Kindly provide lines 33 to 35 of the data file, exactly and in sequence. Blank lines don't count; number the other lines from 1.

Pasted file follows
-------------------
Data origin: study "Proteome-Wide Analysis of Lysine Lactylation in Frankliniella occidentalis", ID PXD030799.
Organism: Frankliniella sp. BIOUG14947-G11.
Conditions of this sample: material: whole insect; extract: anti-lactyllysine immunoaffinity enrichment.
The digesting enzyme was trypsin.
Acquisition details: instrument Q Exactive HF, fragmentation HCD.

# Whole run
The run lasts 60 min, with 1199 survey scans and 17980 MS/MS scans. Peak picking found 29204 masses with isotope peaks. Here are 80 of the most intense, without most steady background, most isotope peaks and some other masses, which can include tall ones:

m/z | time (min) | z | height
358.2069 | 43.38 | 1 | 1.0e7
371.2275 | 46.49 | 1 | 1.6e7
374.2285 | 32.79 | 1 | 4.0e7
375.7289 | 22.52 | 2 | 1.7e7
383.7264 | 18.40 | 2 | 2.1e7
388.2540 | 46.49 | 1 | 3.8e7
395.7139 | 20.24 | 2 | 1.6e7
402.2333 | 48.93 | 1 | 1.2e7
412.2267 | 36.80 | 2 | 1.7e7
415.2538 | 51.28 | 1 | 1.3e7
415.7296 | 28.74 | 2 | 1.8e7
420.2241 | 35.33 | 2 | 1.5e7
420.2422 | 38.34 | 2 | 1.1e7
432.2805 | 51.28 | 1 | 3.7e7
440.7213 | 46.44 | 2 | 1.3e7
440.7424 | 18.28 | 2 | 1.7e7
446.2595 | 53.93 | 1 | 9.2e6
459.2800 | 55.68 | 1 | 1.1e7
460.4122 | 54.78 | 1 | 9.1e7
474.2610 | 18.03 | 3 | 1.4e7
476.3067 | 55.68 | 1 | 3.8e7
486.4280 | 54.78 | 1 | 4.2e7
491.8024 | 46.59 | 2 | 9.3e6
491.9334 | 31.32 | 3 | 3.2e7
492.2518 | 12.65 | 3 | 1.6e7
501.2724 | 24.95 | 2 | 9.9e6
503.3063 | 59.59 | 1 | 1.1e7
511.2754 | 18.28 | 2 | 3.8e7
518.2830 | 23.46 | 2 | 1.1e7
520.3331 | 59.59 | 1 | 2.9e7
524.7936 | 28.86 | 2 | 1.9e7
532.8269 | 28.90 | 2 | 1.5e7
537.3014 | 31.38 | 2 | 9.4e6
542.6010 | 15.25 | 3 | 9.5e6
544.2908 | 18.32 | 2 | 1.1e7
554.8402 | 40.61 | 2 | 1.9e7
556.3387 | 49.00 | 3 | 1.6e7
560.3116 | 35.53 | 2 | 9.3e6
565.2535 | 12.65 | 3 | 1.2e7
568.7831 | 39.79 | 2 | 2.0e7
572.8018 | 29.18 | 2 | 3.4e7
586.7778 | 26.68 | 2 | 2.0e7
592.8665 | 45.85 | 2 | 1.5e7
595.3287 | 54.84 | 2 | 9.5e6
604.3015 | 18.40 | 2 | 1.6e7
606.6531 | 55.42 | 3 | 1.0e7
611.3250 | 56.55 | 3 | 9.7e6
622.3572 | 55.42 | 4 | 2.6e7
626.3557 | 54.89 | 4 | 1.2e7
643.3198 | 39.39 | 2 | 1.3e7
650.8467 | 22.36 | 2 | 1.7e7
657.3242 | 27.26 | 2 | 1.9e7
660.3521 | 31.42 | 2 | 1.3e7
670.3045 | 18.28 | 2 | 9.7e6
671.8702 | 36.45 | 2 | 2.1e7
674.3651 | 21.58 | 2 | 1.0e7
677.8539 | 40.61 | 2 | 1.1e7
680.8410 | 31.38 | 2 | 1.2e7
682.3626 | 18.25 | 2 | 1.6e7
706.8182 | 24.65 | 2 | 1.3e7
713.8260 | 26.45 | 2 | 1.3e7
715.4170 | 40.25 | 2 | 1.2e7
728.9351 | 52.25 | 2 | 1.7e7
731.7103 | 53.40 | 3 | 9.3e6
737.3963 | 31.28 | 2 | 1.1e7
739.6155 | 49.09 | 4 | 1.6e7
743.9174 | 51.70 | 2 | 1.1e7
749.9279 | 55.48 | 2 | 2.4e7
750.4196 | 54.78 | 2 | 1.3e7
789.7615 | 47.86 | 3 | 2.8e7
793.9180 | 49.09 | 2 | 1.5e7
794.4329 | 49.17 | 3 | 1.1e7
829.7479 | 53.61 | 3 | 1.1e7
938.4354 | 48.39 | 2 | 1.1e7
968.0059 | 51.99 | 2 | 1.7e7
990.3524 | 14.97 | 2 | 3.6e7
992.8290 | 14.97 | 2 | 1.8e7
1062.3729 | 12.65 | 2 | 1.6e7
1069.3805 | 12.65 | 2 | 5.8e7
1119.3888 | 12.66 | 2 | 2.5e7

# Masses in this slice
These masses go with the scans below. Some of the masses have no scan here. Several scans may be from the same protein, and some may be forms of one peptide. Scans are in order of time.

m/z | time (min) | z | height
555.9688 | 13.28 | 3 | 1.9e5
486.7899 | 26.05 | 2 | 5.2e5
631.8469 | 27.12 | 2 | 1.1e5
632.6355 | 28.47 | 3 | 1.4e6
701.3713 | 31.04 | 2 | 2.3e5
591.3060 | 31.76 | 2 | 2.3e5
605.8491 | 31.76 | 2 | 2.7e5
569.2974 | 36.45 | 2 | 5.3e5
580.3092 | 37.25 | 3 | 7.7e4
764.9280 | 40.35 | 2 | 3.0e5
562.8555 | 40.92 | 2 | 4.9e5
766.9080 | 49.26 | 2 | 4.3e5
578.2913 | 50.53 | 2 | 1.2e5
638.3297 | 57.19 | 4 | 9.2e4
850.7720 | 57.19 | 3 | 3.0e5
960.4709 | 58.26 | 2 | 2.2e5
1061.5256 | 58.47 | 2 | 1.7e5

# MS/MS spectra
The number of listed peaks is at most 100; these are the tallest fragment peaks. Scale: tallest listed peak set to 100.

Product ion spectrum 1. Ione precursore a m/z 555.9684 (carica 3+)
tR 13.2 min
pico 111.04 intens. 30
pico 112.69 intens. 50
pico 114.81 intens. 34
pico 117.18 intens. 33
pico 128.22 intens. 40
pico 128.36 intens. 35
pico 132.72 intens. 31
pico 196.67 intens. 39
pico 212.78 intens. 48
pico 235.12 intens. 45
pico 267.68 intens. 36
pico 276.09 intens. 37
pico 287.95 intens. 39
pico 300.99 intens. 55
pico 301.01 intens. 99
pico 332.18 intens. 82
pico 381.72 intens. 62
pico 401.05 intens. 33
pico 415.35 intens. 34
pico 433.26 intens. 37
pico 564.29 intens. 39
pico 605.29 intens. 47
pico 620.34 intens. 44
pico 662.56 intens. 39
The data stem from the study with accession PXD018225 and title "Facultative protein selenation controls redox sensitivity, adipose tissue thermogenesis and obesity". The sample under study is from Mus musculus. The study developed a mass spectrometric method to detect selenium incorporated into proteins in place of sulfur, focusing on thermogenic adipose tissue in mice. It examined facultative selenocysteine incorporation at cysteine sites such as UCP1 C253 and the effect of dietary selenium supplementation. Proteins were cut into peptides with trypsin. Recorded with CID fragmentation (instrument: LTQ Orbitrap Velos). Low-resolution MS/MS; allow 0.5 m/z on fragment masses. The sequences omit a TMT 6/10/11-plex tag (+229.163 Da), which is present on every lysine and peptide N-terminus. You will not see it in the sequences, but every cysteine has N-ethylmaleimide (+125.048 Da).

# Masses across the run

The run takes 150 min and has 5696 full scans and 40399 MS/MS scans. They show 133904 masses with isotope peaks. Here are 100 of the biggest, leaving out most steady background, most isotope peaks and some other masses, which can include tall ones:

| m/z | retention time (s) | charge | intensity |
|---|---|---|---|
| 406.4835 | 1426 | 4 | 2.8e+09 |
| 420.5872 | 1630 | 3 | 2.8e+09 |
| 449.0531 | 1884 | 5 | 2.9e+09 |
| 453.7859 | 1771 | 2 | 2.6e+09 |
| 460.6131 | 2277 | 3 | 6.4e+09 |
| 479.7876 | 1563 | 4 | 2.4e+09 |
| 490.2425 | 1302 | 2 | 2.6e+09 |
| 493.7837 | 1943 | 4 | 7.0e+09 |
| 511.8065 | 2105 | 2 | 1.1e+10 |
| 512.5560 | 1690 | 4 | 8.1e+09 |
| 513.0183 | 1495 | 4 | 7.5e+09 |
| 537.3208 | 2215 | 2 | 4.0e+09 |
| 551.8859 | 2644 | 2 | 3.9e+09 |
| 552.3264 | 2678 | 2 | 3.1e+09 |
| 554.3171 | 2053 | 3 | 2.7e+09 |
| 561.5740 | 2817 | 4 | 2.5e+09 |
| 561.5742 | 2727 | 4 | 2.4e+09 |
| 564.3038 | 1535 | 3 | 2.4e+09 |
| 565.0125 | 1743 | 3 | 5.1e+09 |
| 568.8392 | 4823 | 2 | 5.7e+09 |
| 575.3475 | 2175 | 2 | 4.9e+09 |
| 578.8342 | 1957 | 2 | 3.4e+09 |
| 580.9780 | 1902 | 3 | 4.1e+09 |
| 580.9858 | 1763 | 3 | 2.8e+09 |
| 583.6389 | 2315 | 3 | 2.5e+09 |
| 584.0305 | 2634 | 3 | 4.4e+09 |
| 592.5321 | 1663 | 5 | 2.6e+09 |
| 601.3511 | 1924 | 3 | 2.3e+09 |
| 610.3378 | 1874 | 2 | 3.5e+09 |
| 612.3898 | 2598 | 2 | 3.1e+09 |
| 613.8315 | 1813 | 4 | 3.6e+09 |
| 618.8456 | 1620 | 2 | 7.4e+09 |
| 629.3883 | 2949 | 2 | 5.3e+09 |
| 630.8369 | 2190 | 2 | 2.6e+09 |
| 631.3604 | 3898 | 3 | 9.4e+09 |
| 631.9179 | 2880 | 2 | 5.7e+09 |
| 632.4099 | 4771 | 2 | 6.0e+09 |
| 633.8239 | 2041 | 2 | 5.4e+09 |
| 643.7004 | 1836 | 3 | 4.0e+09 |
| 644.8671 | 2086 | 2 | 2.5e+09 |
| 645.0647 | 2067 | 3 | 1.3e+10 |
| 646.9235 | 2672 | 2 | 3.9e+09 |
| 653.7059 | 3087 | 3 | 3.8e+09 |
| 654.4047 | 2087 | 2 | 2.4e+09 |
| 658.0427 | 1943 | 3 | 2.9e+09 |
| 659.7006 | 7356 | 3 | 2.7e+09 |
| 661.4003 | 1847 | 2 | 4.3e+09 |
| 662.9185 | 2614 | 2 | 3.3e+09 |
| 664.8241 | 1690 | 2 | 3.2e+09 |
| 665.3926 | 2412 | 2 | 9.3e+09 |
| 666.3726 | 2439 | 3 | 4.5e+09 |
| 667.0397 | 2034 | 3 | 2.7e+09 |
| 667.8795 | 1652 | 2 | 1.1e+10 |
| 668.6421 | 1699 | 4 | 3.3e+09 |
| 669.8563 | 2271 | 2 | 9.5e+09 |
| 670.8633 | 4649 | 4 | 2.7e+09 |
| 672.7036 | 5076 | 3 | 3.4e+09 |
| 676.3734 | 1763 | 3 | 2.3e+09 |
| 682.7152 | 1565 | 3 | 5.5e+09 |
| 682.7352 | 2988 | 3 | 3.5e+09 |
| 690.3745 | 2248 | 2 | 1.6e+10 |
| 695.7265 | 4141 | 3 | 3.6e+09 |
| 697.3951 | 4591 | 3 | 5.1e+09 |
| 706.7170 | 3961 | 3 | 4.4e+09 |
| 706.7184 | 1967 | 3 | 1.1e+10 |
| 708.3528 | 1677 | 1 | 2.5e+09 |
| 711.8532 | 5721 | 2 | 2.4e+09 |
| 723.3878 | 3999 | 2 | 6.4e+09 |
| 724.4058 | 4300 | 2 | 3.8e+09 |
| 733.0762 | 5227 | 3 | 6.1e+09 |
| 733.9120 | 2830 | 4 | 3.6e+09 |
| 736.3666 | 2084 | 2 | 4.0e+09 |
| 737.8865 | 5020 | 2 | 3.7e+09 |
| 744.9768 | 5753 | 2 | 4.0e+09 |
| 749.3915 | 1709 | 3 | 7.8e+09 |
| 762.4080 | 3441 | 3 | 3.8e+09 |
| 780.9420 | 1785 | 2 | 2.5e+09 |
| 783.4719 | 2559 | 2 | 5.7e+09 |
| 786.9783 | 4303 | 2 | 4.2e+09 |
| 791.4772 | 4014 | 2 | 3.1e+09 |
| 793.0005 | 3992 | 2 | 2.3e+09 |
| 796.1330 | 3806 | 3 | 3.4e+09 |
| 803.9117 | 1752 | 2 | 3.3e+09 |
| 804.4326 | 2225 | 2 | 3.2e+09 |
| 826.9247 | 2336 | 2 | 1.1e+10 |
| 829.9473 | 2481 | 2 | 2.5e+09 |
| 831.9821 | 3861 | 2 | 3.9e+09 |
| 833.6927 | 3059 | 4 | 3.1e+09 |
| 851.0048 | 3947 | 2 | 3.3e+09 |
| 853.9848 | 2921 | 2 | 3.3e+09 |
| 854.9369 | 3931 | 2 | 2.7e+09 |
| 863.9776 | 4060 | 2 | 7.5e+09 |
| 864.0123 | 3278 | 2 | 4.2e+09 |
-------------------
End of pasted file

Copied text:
492.2518 | 12.65 | 3 | 1.6e7
501.2724 | 24.95 | 2 | 9.9e6
503.3063 | 59.59 | 1 | 1.1e7